Income Inequality vs. Wealth Inequality
Photo by Katrina Charmatz via Getty Images
Paul Solman answers questions from the NewsHour audience on business and economic news here on his Making Sen$e page. Here is Friday’s query:
David G: I keep seeing an argument that says that income inequality is not as bad as statistics make it appear because poor people receive government benefits (or can — perhaps they don’t). Your friend Bob Lerman seems to feel this way.
It is my position that the financial securities owned by a wealthy person are much closer to being actual income than any benefit a poor person may receive. Those financial securities are like money in the bank to them. The wealthiest in our society live off of their financial securities and they pay lower tax rates than most. They can adjust their income as they need/want to.
Shouldn’t we pay more attention to the wealth that the wealthy have access to and less attention to their incomes? If not, why?
Paul Solman: I agree, David, but that’s what we did do in our original economic inequality story: focus on the unequal distribution of wealth, not of income. It’s a story I’ll never forget for two fairly lame reasons: 1) we had to call the New York police to restrain a bouncer on the David Letterman ticket line who was literally blocking and jostling our cameraman (and me too) and 2) of the hundreds of stories we’ve done, this seems to have been the audience’s all-time favorite, drawing 10,000 “likes” on Facebook. (You can watch the story but not the bounced bouncer, who failed to make the cut.)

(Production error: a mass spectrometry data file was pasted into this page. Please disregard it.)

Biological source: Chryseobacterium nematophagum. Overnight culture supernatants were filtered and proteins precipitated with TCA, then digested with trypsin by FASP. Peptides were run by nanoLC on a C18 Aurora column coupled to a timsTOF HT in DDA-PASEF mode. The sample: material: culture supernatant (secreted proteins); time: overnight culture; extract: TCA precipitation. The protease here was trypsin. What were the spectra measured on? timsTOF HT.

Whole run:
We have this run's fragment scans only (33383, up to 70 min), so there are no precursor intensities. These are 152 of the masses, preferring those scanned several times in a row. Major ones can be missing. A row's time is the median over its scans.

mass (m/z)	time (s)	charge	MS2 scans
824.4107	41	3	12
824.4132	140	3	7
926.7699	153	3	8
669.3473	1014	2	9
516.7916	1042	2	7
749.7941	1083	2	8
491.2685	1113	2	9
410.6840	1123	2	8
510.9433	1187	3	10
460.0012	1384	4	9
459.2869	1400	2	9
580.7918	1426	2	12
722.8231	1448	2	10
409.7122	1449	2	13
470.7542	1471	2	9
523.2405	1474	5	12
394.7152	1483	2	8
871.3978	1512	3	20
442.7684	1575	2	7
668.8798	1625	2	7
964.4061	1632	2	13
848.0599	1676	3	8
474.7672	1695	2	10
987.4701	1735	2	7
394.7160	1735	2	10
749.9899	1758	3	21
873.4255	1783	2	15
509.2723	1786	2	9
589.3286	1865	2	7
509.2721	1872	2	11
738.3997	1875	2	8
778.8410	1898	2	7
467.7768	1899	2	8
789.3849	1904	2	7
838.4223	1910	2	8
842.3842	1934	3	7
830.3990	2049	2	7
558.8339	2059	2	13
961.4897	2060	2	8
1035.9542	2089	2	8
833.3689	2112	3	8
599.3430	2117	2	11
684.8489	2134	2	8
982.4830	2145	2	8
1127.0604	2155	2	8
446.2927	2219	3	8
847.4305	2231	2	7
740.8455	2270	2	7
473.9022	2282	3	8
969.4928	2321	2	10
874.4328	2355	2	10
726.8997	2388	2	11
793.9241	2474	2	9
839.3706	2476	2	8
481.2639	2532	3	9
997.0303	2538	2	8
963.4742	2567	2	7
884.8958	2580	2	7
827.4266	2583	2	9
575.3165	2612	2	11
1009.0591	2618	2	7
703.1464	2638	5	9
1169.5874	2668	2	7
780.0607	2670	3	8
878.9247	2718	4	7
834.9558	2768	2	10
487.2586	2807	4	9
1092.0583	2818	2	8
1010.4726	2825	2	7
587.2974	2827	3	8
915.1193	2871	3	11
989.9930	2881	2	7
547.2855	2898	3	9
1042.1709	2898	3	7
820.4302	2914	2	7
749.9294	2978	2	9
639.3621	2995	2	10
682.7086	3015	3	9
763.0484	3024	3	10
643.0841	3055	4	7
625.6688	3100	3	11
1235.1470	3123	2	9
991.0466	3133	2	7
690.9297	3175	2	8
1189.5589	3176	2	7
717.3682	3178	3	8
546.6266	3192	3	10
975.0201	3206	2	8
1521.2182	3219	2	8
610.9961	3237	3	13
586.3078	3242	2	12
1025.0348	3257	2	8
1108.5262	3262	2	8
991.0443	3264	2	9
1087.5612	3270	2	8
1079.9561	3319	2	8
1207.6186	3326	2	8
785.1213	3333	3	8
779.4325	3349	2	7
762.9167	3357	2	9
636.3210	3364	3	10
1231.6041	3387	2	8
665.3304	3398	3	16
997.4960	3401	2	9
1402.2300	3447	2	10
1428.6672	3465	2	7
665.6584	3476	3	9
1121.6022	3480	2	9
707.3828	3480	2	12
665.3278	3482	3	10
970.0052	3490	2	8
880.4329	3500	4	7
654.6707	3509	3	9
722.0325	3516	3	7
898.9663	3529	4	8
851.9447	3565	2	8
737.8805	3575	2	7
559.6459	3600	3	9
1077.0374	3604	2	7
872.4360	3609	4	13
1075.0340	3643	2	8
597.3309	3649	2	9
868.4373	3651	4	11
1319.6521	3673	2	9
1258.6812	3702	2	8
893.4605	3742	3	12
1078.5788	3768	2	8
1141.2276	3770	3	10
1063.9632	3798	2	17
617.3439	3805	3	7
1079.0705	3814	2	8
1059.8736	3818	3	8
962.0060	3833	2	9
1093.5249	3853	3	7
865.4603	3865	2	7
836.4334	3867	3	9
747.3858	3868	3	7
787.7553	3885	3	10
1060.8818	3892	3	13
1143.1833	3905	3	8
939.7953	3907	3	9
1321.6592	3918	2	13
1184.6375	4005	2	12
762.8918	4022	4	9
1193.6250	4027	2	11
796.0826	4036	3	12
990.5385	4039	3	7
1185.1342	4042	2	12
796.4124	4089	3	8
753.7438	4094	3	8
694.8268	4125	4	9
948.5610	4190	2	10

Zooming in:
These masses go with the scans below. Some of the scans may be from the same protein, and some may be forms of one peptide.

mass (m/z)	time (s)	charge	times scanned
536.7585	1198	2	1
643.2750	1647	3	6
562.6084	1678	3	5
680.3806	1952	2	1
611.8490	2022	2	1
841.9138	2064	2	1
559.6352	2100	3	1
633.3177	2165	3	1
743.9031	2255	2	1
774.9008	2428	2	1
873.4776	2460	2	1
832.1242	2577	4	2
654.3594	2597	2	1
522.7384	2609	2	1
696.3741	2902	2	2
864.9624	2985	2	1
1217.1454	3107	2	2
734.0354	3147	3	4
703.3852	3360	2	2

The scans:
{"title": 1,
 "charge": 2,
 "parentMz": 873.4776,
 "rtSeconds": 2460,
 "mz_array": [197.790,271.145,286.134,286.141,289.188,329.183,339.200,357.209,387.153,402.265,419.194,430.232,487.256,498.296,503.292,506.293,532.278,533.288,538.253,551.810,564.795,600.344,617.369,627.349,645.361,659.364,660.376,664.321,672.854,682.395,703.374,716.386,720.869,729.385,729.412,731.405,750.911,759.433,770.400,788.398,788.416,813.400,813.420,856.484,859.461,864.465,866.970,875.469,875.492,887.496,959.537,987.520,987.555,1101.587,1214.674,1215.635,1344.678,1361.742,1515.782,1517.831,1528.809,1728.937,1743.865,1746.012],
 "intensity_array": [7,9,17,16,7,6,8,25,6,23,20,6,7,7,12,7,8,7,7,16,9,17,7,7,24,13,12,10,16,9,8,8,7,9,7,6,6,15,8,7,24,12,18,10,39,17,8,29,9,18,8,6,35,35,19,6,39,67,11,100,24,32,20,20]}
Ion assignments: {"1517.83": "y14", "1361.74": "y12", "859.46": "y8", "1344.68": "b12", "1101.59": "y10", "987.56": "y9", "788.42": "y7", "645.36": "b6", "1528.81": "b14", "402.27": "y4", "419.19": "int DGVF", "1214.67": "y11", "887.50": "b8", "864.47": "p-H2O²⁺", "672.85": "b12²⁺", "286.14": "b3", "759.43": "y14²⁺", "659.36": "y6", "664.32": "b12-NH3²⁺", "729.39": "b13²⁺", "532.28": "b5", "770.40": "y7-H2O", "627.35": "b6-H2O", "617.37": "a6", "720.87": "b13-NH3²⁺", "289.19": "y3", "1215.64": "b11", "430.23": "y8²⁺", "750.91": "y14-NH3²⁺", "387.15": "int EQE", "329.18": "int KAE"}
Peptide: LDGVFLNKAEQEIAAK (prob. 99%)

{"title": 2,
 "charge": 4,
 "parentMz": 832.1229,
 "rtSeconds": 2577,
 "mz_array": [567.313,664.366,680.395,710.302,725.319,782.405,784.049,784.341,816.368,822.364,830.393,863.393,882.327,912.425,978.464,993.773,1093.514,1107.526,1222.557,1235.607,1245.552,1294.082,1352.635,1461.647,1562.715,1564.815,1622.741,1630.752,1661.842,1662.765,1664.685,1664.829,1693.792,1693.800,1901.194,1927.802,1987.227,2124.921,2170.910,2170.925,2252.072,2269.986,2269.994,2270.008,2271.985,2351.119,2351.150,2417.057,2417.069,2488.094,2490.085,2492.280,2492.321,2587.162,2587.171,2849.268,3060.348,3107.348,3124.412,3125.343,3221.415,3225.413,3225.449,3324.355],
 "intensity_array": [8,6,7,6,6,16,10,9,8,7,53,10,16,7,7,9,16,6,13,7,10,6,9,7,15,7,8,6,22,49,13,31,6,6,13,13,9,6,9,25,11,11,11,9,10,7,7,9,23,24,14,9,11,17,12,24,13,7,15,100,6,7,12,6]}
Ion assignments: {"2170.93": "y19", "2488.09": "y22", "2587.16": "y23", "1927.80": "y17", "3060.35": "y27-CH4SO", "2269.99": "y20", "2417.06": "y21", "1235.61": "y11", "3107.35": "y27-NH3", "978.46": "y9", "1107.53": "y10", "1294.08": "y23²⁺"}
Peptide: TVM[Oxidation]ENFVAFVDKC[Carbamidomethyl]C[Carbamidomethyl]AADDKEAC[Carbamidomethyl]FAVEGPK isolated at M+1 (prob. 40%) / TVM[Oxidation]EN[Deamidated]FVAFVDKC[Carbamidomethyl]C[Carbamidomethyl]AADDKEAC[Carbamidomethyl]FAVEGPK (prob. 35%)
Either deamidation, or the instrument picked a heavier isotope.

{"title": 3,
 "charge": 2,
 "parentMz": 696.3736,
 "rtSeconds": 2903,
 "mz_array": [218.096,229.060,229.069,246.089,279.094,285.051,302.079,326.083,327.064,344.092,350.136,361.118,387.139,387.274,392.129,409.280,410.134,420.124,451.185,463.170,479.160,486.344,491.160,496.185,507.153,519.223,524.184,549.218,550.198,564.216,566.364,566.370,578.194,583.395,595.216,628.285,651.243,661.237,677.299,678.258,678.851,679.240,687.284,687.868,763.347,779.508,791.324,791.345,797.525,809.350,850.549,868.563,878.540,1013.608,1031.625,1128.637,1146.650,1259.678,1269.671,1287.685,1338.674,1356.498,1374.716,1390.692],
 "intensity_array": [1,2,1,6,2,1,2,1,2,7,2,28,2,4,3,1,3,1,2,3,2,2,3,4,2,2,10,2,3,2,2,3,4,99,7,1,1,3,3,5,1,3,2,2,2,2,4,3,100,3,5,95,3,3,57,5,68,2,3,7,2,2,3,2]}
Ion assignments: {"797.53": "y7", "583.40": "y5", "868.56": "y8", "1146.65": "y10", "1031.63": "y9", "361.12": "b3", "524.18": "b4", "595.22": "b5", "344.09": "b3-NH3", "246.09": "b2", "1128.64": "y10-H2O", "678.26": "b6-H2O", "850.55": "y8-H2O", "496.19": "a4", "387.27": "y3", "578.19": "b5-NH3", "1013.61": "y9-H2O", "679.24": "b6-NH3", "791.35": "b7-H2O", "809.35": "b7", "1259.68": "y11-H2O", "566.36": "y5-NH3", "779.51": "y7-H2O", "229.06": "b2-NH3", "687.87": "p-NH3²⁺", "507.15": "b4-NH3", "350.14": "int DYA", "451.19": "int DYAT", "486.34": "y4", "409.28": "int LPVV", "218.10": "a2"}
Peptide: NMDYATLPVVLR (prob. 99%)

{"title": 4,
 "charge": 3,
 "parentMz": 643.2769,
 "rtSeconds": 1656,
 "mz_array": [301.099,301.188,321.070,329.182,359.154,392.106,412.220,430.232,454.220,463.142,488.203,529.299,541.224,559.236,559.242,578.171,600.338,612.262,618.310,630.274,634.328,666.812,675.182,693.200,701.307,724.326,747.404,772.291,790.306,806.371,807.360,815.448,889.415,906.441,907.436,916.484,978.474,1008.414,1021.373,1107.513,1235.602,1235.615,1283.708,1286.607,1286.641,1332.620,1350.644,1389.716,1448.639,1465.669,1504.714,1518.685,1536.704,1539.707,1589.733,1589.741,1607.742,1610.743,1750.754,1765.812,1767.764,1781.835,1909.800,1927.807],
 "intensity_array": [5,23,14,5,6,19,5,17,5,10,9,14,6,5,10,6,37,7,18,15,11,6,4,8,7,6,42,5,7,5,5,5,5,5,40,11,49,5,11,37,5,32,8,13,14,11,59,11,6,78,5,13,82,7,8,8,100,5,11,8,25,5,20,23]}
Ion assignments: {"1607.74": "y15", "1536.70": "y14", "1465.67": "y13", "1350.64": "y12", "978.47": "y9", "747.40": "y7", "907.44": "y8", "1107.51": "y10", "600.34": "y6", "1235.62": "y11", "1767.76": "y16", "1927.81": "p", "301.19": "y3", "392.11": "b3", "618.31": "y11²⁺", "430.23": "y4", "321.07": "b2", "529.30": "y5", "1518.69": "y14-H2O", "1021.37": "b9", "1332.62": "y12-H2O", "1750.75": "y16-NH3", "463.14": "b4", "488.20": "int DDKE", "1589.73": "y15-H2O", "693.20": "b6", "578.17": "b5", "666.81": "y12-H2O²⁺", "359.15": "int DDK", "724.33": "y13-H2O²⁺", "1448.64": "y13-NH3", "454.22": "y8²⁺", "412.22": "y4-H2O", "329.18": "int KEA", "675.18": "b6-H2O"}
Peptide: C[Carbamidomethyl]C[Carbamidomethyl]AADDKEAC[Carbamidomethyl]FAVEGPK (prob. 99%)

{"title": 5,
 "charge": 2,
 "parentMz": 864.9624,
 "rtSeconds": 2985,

It was to Dan Ariely’s inequality-of-wealth pie charts that economist Robert Lerman objected.
So yes, liquid wealth generates actual income more surely than Medicare, say. But Lerman’s point still seems valid, don’t you think?
As to lower (capital gains) taxes on many forms of investment income, I count myself a skeptic. Those with wealth have to put their wealth to work somehow. I’m not convinced we have to give them a tax break to invest.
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This entry is cross-posted on the Making Sen$e page, where correspondent Paul Solman answers your economic and business questions